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Federal Court of Appeals Upholds Massachusetts Bubble Law

A unanimous three-judge panel of the First Circuit Court of Appeals rejected a preliminary challenge by anti-abortion protestors to a Massachusetts law that protects patients’ access to abortion clinics. The Court determined that the anti-abortion protesters failed to show that they would succeed on the merits of their claim that the law violated their First Amendment rights. The case is McGuire v. Reilly, No. 00-2492 (1st Circuit, August 13, 2000).

The Massachusetts law prohibits knowingly approaching within 6 feet of a person or motor vehicle in order to pass a leaflet or handbill, display a sign, or engage in oral protest or counseling within 18 feet of the entrance or driveway of a free standing clinic that provides abortions. The law exempts clinic staff, escorts and police officers from this prohibition and requires the clinic to mark the 18-foot boundary. The approach prohibition is only in effect during the hours that the clinic is open for business.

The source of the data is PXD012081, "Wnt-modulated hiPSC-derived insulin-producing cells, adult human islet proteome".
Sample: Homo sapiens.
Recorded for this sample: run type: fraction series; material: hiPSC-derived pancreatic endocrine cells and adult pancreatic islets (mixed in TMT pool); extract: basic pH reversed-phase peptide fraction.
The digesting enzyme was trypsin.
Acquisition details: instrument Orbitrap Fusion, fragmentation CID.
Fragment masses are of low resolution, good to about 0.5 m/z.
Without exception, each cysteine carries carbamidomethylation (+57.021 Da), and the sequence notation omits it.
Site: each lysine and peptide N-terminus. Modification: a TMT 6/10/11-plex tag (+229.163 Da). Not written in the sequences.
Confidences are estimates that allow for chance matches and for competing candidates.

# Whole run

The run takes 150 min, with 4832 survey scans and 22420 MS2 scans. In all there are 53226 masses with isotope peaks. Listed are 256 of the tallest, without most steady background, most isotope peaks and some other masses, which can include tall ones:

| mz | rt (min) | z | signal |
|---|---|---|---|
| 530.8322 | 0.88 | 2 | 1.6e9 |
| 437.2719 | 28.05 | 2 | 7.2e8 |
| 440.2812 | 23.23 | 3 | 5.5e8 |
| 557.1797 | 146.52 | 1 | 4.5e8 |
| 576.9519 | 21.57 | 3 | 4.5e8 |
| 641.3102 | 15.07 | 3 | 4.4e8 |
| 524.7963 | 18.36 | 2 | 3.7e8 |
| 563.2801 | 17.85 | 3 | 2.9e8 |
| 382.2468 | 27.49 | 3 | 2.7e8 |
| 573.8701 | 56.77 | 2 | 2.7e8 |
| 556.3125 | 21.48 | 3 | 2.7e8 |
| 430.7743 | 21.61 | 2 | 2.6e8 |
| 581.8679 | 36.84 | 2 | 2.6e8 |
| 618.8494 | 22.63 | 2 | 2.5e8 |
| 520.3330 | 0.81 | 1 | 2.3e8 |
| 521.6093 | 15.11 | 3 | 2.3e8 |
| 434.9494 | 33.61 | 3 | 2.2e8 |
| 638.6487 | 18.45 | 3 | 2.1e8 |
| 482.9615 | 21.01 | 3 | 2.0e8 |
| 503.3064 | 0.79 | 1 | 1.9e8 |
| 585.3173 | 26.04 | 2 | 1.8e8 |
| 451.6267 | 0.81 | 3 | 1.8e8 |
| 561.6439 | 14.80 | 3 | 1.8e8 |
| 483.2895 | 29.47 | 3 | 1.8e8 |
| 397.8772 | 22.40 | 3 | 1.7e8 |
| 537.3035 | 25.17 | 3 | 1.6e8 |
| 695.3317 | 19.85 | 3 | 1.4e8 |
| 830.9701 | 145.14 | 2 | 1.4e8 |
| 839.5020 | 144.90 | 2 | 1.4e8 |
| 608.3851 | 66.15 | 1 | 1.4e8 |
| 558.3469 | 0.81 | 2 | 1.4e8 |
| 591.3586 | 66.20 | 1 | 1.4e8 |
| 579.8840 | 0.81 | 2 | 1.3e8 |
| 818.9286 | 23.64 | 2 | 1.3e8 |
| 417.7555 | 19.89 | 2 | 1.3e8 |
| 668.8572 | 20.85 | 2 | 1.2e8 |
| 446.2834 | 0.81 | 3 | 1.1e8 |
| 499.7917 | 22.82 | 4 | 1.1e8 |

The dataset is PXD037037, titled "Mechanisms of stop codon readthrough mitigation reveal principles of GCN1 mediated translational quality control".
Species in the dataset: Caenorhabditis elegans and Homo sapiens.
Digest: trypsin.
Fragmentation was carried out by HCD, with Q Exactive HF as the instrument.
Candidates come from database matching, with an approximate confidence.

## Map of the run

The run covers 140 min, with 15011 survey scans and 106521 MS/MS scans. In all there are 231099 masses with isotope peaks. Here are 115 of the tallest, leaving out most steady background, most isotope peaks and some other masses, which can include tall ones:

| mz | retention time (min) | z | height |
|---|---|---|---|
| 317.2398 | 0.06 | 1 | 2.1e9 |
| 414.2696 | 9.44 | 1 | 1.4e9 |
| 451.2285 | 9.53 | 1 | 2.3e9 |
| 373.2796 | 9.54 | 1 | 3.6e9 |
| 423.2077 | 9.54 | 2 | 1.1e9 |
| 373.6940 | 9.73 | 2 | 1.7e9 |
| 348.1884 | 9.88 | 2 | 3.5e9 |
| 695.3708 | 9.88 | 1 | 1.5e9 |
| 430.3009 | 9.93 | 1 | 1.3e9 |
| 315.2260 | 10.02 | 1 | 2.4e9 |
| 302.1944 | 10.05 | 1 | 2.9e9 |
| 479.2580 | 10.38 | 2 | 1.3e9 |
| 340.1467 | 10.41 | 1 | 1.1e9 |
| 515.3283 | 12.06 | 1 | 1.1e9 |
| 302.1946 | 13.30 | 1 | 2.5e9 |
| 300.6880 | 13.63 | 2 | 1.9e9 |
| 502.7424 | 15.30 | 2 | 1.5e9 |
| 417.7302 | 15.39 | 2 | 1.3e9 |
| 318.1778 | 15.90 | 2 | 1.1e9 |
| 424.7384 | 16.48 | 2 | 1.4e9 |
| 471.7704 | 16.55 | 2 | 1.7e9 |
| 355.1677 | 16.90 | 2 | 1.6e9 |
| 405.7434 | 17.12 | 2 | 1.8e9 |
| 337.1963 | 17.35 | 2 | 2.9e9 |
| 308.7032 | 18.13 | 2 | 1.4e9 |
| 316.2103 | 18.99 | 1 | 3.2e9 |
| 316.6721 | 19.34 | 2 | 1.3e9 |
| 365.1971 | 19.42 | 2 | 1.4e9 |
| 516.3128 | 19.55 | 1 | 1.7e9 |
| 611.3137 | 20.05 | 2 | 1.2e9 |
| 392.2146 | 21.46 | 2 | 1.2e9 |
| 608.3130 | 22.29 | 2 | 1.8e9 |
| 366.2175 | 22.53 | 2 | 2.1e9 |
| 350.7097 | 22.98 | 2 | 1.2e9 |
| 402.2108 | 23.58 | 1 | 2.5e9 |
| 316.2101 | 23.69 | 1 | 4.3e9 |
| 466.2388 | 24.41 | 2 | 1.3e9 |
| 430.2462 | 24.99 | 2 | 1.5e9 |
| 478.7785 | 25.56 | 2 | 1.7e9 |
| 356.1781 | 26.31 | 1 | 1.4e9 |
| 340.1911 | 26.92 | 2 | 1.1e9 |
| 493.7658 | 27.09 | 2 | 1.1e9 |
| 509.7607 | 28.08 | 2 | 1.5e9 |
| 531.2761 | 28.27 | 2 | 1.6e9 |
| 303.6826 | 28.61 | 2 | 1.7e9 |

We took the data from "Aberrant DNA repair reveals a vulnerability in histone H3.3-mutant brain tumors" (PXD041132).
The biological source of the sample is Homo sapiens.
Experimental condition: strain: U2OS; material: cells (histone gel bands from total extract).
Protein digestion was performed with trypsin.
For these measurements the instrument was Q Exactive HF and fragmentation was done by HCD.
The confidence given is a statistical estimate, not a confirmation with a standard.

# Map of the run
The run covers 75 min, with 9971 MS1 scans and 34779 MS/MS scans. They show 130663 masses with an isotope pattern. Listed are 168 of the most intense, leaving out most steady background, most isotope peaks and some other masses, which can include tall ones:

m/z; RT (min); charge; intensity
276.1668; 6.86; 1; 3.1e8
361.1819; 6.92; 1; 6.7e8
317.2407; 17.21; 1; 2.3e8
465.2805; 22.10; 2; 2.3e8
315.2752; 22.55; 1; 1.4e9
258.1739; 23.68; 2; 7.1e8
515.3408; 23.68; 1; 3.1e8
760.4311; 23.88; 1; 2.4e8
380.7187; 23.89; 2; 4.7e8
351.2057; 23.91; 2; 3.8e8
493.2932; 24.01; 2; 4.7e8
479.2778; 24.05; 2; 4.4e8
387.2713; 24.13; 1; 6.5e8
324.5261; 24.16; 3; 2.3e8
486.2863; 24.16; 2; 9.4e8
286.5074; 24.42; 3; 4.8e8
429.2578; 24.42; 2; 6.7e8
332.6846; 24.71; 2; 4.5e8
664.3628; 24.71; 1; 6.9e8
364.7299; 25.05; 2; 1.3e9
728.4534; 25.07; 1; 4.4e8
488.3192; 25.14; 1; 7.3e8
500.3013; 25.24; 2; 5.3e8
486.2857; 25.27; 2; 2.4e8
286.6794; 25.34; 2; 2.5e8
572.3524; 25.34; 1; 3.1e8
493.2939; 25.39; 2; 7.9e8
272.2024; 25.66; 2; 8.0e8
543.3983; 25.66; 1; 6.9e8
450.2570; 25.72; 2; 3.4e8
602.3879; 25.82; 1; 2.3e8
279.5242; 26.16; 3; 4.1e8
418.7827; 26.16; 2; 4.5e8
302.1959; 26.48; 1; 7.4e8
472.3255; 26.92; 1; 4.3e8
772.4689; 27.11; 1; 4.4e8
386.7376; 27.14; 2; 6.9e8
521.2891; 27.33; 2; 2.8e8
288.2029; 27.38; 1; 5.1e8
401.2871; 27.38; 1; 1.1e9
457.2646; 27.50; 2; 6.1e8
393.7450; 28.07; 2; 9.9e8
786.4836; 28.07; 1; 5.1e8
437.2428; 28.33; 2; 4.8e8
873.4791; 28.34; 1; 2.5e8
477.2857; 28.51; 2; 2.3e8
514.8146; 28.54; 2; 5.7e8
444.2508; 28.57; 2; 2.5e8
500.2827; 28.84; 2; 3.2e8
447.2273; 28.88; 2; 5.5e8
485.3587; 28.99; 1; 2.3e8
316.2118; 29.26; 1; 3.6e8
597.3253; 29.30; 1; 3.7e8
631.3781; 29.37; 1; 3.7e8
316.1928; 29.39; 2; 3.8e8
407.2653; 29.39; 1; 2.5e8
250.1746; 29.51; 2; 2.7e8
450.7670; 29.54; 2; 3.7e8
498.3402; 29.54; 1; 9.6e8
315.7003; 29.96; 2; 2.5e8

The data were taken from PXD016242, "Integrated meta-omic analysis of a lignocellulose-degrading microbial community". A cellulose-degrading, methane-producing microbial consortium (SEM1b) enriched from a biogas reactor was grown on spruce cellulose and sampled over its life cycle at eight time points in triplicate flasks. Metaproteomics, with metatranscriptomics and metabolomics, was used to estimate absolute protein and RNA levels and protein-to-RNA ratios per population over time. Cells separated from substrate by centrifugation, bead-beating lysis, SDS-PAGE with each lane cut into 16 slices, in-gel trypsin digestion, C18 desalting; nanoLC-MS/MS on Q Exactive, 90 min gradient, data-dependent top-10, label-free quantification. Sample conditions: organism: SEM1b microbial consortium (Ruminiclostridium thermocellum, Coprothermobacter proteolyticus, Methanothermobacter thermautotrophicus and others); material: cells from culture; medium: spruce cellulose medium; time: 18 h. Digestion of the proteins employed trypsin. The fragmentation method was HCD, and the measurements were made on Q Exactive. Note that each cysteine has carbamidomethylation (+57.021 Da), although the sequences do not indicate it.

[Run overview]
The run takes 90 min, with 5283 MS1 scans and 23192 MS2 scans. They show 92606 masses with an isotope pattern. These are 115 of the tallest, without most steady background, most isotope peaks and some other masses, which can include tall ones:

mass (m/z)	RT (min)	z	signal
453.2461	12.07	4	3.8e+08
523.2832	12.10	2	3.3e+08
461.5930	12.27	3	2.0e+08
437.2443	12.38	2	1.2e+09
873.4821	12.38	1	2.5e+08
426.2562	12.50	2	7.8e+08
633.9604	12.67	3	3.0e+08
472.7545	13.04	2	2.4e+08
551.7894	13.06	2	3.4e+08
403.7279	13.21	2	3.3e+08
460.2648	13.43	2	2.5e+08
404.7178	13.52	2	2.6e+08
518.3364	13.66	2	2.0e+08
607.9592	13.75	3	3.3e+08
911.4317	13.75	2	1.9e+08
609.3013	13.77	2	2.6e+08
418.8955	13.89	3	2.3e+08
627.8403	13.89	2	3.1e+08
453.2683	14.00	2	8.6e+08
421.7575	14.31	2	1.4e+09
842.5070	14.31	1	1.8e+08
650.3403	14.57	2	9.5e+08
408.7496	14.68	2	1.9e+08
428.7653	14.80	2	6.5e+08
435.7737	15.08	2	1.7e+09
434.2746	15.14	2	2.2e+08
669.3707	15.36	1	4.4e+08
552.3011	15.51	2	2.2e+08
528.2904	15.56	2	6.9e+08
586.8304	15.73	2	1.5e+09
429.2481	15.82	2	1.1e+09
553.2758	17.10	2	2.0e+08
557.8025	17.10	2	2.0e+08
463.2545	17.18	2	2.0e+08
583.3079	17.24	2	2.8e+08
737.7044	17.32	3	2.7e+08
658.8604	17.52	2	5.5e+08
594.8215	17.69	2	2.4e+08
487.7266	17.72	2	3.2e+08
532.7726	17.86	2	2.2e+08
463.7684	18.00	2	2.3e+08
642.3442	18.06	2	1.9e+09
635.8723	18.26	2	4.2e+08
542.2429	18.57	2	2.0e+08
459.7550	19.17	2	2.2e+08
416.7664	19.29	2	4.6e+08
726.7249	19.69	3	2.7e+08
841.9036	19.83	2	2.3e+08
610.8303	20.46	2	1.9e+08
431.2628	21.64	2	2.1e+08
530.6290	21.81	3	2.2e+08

The Massachusetts law is similar to the Colorado law approved by the Supreme Court in Hill v. Colorado. The Colorado law requires an 8-foot bubble that starts 100 feet from the entrance or driveway and covers all hospitals and clinics. The Colorado law does not include an exemption for clinic workers and escorts.

Sources:

Associated press - August 14, 2001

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